Sunday, April 12, 2009

Easter time in Poland

This morning we were surprised by a knock at our
door at 7:30 am.

Standing there was our neighbor from
across the hall and

she was carrying this lovely
dish with hand-painted eggs.

We've never really known too much about
olish Easter
so I decided to do a little bit of research.

Of course since Poland is definitely Catholic----
Easter begins with Ash Wednesday and Lent.
Pussy willows are collected prior to Holy Week,
the week between Palm Sunday and Easter, and are
brought to the church for a blessing.
Some of the older

generation believe that it is
good luck to eat

one of the buds of the pussy willow.
On the Saturday preceding Easter,
people are seen

everywhere taking their decorated
baskets to the church for

another symbolic blessing. This time
they take a sampling

of foods, similar to the one seen here.
This food remains

untouched until Easter morning.
The egg symbolizes new life.

The flowers painted on the egg stand for love
and charity. The bread is symbolic
of Christ---
the bread of life,
and the sausage is representative

of the changes in the old law that occurred
at the advent of Christ.

Before the Easter breakfast, it is common
to cut wedges of
the hardboiled eggs and
share them with loved ones.

As you do so, you wish them health and

for the rest of the year.

Easter mass is celebrated on Sunday morning.
Today, the bells
pealed for 30 minutes and the priests and
congregation circled the church three times.
One of the most fun traditions is "Wet Monday".
This is the day following Easter when
everyone looks for a reason to sprinkle (or douse)
water on each other. I'm not sure where this
tradition started (or why), but I'll probably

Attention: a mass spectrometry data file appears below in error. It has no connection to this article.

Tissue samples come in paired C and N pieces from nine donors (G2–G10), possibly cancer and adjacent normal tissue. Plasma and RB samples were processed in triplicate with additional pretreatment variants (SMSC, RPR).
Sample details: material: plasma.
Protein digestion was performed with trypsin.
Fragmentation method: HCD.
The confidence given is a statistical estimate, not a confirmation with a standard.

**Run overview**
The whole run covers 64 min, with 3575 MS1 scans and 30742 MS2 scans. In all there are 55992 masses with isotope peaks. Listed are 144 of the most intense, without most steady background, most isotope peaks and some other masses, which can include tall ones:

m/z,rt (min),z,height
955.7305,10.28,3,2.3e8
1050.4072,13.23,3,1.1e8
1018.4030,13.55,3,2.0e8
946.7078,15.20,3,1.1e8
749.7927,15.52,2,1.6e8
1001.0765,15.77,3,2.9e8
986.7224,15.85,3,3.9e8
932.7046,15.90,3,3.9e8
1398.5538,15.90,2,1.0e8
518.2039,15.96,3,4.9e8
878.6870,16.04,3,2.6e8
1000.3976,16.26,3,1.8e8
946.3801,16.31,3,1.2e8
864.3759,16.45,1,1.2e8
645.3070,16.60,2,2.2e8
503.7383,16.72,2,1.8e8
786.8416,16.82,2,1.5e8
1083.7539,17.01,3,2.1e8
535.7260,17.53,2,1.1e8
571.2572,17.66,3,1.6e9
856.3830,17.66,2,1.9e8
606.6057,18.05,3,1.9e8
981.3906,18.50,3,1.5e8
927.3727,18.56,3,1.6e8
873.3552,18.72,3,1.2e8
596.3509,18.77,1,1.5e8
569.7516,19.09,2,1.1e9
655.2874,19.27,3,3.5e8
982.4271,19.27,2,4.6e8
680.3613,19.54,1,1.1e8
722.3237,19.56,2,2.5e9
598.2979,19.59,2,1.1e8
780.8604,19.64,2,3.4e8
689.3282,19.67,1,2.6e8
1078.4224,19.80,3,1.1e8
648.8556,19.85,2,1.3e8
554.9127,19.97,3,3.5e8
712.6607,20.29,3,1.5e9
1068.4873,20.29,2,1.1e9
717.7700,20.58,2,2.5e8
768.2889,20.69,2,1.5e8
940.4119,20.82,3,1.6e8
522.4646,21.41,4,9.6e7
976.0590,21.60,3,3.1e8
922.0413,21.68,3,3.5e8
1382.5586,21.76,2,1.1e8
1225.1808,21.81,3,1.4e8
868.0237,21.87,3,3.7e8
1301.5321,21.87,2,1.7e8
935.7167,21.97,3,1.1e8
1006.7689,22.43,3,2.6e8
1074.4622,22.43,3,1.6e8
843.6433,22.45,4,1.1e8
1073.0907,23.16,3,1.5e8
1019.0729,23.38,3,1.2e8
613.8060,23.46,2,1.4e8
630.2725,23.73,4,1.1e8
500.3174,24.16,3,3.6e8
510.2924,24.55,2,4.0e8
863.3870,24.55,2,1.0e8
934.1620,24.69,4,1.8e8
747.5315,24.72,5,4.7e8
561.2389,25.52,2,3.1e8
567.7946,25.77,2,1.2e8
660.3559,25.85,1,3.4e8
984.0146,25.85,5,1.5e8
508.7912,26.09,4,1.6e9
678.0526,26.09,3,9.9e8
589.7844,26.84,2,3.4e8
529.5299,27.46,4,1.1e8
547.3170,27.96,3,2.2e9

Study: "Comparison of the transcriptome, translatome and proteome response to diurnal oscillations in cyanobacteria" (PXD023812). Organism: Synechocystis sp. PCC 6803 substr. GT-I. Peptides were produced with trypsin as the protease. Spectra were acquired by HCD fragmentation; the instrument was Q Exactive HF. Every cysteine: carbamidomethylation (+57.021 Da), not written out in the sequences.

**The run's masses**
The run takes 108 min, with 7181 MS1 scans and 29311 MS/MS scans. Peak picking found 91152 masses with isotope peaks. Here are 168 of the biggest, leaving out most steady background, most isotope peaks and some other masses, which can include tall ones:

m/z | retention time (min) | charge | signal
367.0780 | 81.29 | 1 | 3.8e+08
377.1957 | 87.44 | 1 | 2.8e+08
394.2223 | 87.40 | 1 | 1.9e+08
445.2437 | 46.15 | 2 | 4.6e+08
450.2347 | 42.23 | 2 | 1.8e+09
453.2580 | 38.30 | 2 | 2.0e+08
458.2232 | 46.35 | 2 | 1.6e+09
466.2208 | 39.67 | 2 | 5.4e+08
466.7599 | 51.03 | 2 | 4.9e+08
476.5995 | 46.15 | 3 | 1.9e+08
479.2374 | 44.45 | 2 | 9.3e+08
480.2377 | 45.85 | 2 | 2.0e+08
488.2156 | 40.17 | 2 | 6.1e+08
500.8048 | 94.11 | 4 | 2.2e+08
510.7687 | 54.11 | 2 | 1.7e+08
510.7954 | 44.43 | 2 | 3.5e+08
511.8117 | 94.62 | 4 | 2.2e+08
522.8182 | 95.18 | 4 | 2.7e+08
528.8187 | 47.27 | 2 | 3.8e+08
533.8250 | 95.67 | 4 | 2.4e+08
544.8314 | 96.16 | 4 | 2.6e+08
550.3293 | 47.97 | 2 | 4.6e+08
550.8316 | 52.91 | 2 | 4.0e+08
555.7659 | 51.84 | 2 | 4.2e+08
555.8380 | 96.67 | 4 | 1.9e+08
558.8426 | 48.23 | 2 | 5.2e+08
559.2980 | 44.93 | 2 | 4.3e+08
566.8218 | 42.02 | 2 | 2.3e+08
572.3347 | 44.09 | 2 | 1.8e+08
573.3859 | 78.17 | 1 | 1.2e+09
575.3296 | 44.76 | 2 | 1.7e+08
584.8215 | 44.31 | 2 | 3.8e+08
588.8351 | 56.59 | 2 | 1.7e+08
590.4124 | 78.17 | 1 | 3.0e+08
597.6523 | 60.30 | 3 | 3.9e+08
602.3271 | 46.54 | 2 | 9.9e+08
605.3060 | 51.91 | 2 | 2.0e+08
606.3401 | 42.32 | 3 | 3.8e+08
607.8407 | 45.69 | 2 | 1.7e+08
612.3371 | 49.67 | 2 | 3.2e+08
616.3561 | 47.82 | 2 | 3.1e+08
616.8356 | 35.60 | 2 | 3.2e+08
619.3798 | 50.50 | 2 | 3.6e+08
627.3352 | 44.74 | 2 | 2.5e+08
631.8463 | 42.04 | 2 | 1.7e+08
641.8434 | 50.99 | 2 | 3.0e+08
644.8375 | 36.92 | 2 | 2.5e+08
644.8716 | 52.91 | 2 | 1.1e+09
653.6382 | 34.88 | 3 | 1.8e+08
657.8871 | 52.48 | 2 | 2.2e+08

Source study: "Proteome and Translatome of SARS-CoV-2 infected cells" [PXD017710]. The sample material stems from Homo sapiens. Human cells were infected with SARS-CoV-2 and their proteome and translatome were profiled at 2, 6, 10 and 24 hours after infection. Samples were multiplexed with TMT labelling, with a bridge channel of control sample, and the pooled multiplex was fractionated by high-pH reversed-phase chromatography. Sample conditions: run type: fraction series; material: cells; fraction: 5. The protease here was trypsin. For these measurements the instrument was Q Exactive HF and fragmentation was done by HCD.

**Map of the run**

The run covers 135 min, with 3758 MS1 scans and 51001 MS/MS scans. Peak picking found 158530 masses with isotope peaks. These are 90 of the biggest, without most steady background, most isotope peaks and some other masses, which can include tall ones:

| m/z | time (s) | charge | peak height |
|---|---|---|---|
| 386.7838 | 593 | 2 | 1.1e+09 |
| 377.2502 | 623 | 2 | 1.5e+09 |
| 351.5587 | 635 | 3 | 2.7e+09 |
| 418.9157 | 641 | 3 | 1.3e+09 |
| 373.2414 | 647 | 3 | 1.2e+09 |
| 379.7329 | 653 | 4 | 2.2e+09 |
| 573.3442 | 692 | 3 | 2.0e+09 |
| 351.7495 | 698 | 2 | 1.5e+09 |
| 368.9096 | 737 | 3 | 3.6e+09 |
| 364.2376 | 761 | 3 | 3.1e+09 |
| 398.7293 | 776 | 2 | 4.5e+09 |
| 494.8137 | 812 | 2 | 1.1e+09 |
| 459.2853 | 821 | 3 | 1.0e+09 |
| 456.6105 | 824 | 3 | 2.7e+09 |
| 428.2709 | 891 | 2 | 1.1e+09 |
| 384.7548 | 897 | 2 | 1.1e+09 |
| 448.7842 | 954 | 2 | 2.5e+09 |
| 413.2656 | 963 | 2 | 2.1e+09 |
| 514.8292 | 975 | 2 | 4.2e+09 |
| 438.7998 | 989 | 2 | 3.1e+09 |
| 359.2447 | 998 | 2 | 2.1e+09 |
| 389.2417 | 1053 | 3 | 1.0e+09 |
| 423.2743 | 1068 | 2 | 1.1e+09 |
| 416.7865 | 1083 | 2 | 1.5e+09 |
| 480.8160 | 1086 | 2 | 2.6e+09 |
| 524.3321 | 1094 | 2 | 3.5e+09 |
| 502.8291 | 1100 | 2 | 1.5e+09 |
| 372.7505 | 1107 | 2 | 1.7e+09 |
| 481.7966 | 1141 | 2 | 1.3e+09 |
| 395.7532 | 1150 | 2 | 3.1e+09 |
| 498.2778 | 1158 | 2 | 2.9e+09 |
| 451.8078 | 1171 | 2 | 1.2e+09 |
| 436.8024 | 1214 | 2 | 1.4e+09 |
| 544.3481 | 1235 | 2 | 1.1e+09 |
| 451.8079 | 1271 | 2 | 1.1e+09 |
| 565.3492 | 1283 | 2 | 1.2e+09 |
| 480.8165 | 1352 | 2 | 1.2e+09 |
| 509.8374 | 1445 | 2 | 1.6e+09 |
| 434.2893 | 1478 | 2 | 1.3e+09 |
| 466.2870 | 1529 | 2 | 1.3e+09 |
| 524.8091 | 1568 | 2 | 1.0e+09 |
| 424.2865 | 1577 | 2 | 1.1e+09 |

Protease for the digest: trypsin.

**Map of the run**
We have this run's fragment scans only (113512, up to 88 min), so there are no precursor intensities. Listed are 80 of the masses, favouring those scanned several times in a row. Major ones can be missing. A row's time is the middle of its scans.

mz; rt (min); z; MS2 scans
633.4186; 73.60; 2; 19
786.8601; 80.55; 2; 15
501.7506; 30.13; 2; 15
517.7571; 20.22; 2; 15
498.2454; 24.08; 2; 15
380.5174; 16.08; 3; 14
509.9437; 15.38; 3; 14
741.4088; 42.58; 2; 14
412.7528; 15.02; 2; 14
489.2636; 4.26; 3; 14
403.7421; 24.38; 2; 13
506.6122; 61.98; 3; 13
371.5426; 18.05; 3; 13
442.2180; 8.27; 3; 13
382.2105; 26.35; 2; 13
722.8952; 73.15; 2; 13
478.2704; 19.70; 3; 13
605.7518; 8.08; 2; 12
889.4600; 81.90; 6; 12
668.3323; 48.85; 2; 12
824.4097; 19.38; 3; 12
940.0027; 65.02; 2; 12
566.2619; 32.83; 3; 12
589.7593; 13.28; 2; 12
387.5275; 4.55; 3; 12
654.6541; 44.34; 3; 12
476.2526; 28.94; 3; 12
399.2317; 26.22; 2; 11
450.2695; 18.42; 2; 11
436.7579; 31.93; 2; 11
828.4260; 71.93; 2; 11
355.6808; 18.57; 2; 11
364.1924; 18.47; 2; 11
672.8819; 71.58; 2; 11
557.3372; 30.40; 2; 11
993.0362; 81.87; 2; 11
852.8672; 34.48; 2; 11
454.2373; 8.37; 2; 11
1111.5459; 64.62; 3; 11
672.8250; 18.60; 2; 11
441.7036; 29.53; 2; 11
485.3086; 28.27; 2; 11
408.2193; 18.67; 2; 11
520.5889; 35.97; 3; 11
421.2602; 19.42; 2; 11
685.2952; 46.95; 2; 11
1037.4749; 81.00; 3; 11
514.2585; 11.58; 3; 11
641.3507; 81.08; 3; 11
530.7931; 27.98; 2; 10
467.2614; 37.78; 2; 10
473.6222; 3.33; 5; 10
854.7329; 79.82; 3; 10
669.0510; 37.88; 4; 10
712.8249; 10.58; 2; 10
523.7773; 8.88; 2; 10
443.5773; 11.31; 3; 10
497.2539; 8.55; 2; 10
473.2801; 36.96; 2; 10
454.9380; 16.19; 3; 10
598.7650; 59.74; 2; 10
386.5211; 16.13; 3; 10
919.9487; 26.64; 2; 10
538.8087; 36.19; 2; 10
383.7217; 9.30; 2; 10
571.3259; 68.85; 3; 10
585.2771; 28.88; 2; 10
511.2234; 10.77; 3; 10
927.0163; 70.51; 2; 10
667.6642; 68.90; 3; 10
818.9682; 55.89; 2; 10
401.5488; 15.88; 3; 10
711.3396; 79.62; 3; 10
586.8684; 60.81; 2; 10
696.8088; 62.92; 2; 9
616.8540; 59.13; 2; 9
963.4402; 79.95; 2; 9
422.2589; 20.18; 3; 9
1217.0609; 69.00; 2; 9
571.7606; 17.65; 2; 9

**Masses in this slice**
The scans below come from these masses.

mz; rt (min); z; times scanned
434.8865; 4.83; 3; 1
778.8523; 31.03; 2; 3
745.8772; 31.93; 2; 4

be sure and stay home tomorrow. Some say that
you will have good luck if you are sprinkled,
but I think I'll take my chances.

1 comment:

LisAway said...

We always (except two Easters ago when Aaron was born (Easter morning) visit Greg's parents for the Easter break and we go with them to their church for the blessing. all the baskets are placed on a long low table and everyone is surrounding it. The priest talks a little about Easter and then pronounces the blessing and sprinkles the baskets with holy water. It's kind of neat. Also, in Greg's parent's church they have a replica of the tomb with Christ laying in it for the three days and on Sunday when people come to church the tomb is empty. I like that.

We also do the egg wedge blessing thing (which is similar to the Christmas opłatek or wafer).

Also, when we were first married and living in America I would dye our eggs the old Polish way, with onion skins. You can get them all shades of brown, and skins of red onions work great, too. Not so colorful and fun as American (and now Polish) dyed ones, but I really like the feel of them.

Thanks for sharing these traditions. I think I should have written a post about it instead of writing it all here! :)